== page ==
List Film

The Number 23 (3 stars)


(15) 97min

This conspiracy theory chiller, penned by first time British screenwriter Fernley Phillips, turns on the notion that the number 23 is a diabolic digit pairing that’s ubiquitous and exhibits a pernicious effect on the world (the DNA of a child is comprised of 23 chromosomes from each parent; the Earth’s axis is off by 23.5 degrees; the assassination of Julius Caesar involved 23 stabbings; Shakespeare was born and died on 23 April, etc).

The unfortunate recipient of this numerological curse is unassuming suburban dogcatcher Walter Sparrow (Jim Carrey). Sparrow begins to see the number everywhere after he starts reading a book his wife Agatha (Virginia Madsen) buys in a local second hand bookstore, the title of which dog-eared paperback is, of course, The Number 23. The further he gets into the book the more convinced Sparrow becomes that he’s the next recipient of a sinister curse. But is Sparrow really cursed, or is he just obsessed with a mathematical conspiracy theory?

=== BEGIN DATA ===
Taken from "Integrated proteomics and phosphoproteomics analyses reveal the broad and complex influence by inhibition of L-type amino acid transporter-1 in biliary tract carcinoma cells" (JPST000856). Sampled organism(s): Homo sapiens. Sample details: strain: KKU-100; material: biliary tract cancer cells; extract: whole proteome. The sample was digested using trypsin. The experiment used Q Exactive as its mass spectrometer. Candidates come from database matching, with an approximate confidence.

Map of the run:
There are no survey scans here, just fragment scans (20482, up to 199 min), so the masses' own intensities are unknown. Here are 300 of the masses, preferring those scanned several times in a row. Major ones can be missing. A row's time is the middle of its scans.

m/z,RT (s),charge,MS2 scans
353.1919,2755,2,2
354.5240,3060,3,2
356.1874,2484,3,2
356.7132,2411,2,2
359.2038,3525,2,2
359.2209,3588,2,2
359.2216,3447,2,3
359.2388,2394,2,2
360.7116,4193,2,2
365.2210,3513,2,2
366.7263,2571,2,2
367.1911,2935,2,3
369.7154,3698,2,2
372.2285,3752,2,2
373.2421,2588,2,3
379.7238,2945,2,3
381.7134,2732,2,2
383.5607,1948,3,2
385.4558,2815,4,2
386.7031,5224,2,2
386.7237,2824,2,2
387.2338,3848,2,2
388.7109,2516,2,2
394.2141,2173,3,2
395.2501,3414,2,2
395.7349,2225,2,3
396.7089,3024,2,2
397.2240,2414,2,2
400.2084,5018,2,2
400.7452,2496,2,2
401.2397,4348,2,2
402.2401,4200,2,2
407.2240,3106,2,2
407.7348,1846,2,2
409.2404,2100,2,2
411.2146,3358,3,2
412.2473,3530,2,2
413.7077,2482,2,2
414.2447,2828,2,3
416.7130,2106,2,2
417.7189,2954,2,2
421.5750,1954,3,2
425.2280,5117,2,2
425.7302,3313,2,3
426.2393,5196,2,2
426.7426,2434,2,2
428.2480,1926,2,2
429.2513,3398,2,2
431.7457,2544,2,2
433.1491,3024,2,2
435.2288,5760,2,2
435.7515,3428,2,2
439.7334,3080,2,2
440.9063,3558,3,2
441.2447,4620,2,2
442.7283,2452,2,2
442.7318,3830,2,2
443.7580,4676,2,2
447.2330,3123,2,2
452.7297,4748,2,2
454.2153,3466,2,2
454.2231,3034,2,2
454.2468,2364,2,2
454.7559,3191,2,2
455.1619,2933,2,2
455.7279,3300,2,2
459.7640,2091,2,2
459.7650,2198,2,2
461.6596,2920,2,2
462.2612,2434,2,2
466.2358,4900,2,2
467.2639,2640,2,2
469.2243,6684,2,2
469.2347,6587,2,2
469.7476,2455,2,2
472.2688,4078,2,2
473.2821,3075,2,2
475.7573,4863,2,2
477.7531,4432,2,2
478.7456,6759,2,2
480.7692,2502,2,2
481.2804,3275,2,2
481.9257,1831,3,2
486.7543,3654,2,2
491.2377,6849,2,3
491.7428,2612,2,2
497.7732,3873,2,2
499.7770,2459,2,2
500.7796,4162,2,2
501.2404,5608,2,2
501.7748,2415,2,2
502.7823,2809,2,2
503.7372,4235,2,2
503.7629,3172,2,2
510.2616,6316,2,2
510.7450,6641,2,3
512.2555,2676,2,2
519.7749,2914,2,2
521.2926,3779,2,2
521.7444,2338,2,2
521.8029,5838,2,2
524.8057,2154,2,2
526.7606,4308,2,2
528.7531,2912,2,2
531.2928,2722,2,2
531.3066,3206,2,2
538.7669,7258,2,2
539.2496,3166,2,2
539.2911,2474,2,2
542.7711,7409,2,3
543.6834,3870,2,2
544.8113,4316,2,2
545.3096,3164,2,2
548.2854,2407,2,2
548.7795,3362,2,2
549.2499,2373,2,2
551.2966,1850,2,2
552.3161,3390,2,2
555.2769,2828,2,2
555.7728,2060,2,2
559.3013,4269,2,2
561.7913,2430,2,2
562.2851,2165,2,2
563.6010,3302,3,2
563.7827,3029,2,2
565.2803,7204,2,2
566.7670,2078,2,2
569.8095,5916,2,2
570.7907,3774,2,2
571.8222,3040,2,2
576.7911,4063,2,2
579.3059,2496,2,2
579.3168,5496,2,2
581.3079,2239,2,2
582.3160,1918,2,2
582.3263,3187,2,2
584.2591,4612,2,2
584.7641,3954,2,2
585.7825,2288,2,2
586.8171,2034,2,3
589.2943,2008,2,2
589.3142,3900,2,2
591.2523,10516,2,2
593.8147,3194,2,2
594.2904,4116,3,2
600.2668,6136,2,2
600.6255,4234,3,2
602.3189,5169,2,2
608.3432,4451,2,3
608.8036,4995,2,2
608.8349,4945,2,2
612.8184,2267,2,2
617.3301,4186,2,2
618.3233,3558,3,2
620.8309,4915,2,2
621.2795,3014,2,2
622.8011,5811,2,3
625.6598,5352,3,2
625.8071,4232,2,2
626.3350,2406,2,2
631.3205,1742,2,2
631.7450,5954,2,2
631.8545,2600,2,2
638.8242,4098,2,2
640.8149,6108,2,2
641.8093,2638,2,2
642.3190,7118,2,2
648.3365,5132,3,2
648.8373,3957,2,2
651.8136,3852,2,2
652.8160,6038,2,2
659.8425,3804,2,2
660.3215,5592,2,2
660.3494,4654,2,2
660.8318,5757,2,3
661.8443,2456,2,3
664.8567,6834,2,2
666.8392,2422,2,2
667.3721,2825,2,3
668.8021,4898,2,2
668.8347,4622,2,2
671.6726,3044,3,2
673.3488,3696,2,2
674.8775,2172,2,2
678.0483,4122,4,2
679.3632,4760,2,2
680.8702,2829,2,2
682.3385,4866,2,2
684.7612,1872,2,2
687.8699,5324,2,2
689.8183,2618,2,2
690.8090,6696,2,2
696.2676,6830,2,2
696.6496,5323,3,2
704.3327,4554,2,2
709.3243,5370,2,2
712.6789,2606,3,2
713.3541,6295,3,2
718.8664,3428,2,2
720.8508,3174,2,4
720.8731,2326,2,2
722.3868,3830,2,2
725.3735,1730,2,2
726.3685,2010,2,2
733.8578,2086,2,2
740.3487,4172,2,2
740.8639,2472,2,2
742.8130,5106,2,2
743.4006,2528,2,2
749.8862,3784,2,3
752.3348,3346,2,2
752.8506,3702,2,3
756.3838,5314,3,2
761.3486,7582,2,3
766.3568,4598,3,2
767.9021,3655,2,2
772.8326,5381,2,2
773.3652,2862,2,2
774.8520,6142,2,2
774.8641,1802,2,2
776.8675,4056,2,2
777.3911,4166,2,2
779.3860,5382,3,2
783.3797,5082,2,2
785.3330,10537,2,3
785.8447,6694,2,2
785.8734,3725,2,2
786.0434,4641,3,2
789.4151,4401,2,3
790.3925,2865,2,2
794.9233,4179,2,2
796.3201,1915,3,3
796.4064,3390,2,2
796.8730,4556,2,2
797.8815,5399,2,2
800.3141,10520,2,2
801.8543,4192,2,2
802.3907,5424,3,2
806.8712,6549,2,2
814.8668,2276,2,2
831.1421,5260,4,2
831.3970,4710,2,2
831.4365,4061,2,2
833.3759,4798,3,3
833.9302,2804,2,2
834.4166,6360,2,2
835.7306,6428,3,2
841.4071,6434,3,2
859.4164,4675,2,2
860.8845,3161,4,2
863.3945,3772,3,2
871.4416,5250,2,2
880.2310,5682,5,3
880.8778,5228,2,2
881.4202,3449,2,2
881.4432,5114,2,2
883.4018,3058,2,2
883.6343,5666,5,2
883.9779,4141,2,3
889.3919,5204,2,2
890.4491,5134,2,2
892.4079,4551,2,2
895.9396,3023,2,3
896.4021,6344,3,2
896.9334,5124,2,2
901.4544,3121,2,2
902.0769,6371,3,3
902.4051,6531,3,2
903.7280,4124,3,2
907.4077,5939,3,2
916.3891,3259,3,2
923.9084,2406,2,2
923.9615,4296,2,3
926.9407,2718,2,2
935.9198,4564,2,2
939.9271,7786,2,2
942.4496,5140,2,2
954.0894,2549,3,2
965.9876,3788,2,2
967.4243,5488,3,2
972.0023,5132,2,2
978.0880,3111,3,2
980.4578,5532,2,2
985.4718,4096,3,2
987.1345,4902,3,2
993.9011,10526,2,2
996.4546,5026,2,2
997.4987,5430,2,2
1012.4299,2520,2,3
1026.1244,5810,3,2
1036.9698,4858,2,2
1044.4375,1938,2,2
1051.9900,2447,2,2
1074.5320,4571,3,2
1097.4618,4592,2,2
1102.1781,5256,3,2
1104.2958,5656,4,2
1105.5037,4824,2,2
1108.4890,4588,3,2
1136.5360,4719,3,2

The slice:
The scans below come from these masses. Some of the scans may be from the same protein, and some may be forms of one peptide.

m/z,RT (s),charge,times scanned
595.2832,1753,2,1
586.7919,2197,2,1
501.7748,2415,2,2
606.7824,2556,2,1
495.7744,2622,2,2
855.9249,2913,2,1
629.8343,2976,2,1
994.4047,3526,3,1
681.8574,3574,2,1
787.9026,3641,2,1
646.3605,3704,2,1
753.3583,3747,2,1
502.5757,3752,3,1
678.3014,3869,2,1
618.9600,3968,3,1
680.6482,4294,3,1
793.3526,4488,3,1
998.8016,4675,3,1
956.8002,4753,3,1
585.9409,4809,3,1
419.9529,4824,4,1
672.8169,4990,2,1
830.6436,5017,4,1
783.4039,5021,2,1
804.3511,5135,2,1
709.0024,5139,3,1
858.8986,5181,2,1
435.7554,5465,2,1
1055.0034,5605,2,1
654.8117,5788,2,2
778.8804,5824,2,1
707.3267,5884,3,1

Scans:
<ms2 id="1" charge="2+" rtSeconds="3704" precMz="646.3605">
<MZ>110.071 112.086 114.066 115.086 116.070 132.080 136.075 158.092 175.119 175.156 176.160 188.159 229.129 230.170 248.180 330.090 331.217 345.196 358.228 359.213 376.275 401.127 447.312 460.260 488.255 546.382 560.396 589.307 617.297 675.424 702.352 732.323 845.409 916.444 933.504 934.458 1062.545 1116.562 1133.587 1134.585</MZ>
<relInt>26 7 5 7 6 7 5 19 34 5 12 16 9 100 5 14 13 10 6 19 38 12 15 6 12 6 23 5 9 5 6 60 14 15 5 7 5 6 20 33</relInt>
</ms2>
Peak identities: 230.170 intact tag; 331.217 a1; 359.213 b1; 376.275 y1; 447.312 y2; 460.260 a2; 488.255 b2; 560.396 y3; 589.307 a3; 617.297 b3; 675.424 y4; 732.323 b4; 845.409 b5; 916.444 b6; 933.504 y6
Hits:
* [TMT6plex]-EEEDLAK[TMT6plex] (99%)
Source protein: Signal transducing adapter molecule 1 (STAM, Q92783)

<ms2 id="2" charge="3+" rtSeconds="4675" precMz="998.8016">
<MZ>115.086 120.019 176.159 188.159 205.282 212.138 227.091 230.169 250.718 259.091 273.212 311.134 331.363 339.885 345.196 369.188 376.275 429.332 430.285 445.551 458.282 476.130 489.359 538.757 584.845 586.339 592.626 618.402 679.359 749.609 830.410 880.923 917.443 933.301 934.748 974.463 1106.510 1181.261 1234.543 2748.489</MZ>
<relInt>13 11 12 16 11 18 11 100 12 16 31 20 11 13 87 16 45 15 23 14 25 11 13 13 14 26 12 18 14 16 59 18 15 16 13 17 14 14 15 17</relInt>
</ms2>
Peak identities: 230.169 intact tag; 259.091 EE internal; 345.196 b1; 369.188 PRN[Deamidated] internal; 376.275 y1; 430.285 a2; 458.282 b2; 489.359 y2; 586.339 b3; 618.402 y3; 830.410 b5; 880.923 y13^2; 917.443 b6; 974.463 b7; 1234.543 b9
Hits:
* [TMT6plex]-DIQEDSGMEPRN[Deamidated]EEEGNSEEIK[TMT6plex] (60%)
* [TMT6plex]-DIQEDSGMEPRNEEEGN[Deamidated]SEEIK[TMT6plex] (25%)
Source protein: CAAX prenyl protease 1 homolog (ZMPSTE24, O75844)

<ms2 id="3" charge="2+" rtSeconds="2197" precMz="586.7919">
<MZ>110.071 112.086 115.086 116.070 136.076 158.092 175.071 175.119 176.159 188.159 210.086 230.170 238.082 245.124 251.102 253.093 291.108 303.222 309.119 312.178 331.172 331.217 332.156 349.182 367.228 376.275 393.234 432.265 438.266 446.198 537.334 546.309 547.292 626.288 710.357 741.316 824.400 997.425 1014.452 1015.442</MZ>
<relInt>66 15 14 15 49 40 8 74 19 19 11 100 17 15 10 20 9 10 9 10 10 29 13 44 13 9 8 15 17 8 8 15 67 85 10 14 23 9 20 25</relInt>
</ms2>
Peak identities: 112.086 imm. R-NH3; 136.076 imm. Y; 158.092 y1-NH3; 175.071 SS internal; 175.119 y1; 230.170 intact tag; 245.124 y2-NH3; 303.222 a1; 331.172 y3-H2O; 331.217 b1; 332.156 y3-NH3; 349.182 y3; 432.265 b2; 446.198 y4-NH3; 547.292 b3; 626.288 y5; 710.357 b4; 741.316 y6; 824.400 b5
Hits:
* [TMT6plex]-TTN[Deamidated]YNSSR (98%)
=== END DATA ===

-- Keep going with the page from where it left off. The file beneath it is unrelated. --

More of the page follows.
Initially, The Number 23 is reasonably intriguing stuff. For the first half an hour you, like Carrey’s protagonist, will be spotting permutations of the titular number everywhere, from street signs to car licence plates. But as the plot unfolds, the film suffers from an uneven tone that mixes humour and horror, to detrimental effect. It’s almost as if Carrey’s making a comedy (half the time, at least) and director Joel Schumacher is directing something else. Which is a shame, because the star is otherwise very good. As intriguing as it is, The Number 23 doesn’t quite add up.

The Number 23

  • 3 stars
  • 2007
  • US
  • 97 min
  • 15
  • Directed by: Joel Schumacher
  • Written by: Fernley Phillips
  • Cast: Jim Carrey, Virginia Madsen, Logan Lerman, Danny Huston, Rhona Mitra

After reading a book entitled 'The Number 23' Walter Sparrow (Carrey) becomes obsessed with the mathematical conspiracy theory it details. Initially intriguing, it suffers from a detrimental mix of humour and horror. Carrey is otherwise good, but it doesn't quite add up.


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